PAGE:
Copenhagen, the capital of Denmark, is an easy city to navigate, filled with old world charm and plenty of sightseeing opportunities including canals, towers, castles and amusement parks, making one day in Copenhagen an amazing experience.
The main sights are all located within a relatively compact area so it is easy to walk or cycle from one to another and maybe add in a boat ride to reach a few outliers, making it possible to see Copenhagen in a day. As an added bonus, even though Copenhagen is a notoriously expensive place – especially when it comes to eating and drinking – there are still a surprising number of fun and fascinating things that can be done very affordably or, in some cases, even free.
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When to Visit Copenhagen
The best time to visit Copenhagen is from March to September. The summer has the best weather and the most events, but the spring and fall can still be mild and have fewer tourists. At any time of the year it is best to be prepared for a wide variance in temperatures and the chance of rain. A tip is to always dress in layers and carry an umbrella!
Where to Stay in Copenhagen
If you only have 24 hours in Copenhagen it is best to stay in the Indre By neighbourhood, Copenhagen’s old city centre, so that you are close to the main attractions as well as the best shopping streets, great nightlife and interesting restaurant choices.
Stay at Ibsens Hotel on Nansensgade, a boho street that’s home to independent cafés and shops. A twenty minute walk to Nyhavn, this hotel is pleasantly off the main tourist trail and feels like a home from home. Artists working in the local community have contributed to the eclectic decor of the hotel, making the surroundings interesting and contextual. The bar is lively and the staff laid-back and friendly. This is one of our top hotels for a perfect day in Copenhagen.
The Best Things to See in Copenhagen in One Day
This is definitely the most popular tourist area in Copenhagen; a sublime canal lined with brightly-coloured buildings, boats of every type and description, and about a dozen places to eat or drink your fill. Throw in some nice bridges where you can pledge your undying love by leaving behind a cheap padlock, and you’ve really got something to work with.
Opposite city hall, Tivoli Gardens are a famous and exhilarating amusement park slash recreation and relaxation area. They has been around since 1843 and were supposedly the inspiration for Disneyland.
This is, in fact, a very round tower. Well worth 25 kr (roughly 3 euro). Other unique features include – but are not limited to – an extremely gradual circular walkway that leads visitors to the top rather than the standard “steep, narrow tower stairs”, a series of stamps to fill out a round tower passport and a rivetingly eclectic art gallery.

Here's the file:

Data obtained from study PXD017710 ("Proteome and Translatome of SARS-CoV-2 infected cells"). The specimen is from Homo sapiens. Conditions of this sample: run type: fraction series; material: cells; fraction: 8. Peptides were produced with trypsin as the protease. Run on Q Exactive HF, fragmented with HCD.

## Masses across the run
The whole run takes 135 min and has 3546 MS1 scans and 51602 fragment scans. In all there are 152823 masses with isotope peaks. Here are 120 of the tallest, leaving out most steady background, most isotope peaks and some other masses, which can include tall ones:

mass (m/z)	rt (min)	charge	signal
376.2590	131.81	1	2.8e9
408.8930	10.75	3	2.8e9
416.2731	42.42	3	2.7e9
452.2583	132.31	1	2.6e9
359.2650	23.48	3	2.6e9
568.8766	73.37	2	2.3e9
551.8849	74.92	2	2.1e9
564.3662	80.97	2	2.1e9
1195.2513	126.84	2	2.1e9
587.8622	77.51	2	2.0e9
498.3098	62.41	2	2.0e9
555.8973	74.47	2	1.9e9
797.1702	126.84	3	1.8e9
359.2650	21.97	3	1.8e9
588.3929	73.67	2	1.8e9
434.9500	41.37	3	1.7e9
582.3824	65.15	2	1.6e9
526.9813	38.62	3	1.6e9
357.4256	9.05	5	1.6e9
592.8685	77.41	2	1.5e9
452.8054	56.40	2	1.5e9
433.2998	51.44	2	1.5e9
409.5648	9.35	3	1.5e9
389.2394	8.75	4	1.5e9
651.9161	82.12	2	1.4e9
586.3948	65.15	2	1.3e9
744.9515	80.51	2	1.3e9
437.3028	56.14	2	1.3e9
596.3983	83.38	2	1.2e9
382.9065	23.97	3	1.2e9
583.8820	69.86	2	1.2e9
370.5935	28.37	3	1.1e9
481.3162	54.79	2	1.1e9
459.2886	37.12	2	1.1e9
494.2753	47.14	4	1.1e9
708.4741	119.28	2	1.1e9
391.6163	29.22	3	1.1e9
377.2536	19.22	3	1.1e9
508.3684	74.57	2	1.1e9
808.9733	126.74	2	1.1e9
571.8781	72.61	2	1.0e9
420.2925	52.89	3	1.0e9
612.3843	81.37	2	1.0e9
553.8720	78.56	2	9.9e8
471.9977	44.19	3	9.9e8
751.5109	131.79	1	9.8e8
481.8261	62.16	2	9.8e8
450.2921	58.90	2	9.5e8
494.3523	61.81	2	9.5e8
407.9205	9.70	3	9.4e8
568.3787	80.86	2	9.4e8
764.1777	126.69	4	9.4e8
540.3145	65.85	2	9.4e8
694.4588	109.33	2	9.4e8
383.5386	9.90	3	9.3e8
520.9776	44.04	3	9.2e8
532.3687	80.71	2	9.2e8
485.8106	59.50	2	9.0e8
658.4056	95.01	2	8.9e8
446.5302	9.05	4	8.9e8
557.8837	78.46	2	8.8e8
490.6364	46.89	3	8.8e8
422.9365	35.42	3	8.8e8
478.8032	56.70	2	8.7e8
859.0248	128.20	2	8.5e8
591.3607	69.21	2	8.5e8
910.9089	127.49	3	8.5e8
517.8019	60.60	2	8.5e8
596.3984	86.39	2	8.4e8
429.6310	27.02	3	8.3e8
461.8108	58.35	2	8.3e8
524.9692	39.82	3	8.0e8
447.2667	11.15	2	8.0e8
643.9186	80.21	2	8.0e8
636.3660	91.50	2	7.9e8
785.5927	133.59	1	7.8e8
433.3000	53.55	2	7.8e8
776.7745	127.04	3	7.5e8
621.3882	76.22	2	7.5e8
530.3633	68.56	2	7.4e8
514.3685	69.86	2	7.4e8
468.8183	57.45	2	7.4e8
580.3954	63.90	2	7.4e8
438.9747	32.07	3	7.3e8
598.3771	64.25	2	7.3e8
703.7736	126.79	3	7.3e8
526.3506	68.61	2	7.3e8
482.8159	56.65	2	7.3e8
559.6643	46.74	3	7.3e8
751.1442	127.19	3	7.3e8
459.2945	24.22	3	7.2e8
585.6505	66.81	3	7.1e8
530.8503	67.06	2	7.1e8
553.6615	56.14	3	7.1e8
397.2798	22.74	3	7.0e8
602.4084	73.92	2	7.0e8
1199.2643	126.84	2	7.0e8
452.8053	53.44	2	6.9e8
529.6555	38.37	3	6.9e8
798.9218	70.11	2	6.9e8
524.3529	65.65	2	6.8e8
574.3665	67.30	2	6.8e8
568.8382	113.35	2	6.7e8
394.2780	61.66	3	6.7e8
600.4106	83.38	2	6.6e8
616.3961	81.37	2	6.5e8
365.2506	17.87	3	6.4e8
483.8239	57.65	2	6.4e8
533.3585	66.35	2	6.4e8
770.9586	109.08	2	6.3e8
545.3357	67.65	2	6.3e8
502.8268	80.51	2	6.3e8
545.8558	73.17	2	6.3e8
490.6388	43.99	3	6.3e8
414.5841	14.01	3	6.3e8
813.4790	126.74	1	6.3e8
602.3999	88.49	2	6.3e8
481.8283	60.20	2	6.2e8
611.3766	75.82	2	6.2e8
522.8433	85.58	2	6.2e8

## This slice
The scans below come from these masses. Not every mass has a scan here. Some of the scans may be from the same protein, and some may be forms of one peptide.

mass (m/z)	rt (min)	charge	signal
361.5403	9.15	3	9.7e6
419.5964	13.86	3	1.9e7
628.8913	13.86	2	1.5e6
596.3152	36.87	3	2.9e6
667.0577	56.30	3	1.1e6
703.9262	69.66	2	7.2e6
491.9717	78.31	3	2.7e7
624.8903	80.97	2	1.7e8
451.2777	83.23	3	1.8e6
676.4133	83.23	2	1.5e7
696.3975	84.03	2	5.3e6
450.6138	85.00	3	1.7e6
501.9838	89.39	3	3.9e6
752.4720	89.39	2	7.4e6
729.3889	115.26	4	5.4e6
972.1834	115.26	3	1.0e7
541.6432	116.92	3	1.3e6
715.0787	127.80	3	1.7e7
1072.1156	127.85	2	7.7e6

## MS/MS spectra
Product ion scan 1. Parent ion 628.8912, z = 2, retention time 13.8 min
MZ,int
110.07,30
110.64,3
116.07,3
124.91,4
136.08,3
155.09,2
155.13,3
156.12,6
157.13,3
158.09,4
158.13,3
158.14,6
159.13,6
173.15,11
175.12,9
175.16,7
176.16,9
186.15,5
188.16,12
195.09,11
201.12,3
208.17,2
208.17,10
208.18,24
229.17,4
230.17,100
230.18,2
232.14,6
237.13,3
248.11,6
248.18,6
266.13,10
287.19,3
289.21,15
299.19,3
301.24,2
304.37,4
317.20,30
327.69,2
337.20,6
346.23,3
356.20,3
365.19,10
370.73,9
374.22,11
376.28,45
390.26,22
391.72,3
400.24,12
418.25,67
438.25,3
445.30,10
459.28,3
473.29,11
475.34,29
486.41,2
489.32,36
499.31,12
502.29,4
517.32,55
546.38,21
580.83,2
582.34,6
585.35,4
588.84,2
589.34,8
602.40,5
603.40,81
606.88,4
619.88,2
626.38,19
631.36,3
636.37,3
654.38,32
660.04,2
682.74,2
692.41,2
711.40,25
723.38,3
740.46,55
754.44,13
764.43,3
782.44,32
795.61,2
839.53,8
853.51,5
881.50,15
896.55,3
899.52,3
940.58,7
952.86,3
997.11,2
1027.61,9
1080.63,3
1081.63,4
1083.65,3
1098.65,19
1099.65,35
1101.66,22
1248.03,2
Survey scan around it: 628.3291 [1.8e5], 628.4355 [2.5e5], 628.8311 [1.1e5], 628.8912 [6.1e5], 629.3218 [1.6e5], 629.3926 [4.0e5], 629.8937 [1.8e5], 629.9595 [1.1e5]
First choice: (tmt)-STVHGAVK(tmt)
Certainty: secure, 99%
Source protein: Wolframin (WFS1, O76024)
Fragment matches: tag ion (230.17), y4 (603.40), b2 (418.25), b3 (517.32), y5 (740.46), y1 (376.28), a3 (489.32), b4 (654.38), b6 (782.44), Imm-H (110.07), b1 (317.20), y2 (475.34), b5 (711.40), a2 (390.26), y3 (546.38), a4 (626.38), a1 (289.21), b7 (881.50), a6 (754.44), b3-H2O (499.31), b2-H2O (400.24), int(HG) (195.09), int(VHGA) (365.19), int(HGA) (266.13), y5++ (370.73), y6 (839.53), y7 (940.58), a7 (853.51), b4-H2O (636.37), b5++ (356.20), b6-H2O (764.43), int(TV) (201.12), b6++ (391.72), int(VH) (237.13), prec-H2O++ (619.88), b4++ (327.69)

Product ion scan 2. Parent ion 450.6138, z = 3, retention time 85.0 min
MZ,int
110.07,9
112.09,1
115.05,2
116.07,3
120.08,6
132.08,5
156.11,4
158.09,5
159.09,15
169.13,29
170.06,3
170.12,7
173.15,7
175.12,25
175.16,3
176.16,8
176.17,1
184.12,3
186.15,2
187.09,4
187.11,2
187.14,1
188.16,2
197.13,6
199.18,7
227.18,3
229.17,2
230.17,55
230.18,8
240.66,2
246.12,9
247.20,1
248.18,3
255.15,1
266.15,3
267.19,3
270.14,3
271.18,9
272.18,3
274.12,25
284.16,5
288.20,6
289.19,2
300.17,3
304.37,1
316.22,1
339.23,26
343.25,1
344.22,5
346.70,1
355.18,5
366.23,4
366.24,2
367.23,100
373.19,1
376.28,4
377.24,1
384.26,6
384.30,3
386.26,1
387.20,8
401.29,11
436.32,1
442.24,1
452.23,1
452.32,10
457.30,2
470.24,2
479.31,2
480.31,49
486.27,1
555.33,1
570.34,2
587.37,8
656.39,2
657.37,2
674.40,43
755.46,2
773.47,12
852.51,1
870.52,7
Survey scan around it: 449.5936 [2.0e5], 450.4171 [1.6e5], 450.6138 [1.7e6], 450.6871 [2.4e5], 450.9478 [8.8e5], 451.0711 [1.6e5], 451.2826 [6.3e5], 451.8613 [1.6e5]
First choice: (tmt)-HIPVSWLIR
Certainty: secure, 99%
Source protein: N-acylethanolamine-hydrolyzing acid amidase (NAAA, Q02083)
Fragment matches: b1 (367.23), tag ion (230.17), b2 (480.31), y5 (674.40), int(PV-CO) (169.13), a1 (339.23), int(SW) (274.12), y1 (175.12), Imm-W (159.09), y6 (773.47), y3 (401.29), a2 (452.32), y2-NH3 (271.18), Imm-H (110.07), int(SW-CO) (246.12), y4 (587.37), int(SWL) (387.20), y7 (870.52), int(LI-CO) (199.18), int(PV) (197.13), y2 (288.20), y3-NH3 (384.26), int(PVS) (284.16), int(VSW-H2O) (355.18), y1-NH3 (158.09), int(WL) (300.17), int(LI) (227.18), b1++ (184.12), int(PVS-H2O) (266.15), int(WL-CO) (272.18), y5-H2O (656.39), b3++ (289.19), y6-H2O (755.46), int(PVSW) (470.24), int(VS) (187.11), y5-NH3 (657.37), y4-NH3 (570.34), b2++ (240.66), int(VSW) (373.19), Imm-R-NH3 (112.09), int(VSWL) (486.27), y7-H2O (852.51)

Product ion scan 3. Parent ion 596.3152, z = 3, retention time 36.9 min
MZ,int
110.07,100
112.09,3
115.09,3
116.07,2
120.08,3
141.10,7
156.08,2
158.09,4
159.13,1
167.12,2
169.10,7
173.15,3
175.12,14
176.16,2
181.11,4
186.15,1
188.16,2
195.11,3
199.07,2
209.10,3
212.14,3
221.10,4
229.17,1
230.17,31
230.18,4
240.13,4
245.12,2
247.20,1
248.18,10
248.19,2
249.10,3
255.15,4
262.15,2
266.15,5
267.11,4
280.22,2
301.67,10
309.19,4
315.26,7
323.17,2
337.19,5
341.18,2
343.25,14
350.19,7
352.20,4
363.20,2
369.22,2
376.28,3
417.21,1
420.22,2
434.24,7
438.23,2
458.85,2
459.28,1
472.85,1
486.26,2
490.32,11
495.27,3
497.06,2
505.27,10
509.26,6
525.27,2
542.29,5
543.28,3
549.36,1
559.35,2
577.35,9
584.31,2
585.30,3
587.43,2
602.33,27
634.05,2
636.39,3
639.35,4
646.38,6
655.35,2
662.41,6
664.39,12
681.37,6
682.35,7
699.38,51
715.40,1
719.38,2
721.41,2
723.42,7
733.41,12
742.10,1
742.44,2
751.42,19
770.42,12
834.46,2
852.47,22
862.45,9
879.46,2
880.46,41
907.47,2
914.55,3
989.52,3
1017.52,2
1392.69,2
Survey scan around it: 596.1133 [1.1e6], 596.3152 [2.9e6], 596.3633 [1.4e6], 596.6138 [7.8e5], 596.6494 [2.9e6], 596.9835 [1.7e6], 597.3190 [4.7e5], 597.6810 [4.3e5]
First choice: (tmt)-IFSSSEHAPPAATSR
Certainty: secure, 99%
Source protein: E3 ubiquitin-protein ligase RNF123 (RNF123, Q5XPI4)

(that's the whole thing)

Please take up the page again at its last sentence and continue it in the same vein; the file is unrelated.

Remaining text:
There is also a small collection of seemingly random books including what appears to be the Danish version of the popular children’s book, Curious George. Except, in Denmark, for some reason, his name is Peter Pedal and, apparently, we aren’t completely sure if he’s curious or not. There are excellent views of the city in all directions from the top.
Watch the Changing of The Guard
Every day the Danish Royal Guard parades from Rosenborg Castle, leaving at 11:30, to Amalienborg Palace, arriving for the Changing of the Guard ceremony that takes place at 12:00. The ceremony is filled with plenty of pomp and circumstance and is very entertaining to watch.
The same square has the Amalienborg Museum where you can see the private interiors of the most recent kings and queens of Denmark and information about the present royal family, with its many traditions.
Just a short walk from here is the Danish seat of power, the Christiansborg Palace, which is actually on the tiny island of Slotsholmen, right in the middle of the city.
Little Mermaid Statue
Based on the Hans Christian Andersen fairy tale, this statue is over a century old, quite small and underwhelming, yet incredibly popular. In fact, while the actual statue is barely worthy of the small detour required, the chaotic bustle of tourists jockeying for photos, close-ups and group shots is kind of worth your time, too, in a weird sort of way.
Wander the Old Town Area
This is a basic European default. With its impressive churches and big, fancy plazas – usually with a cool fountain in the middle – some pedestrian streets and good Instagram spots like Snaregade Gammel Strand between Knabrostraede and Nytorv, Copenhagen ranks right up there with some of the most photogenic cities in Europe. Copenhagen has more than its share of these pleasant areas and some of the churches, in particular, are pretty unique and, occasionally, even a bit frightening, such as the Church of our Saviour with its tall serpentine spire that you can climb for amazing views of the city.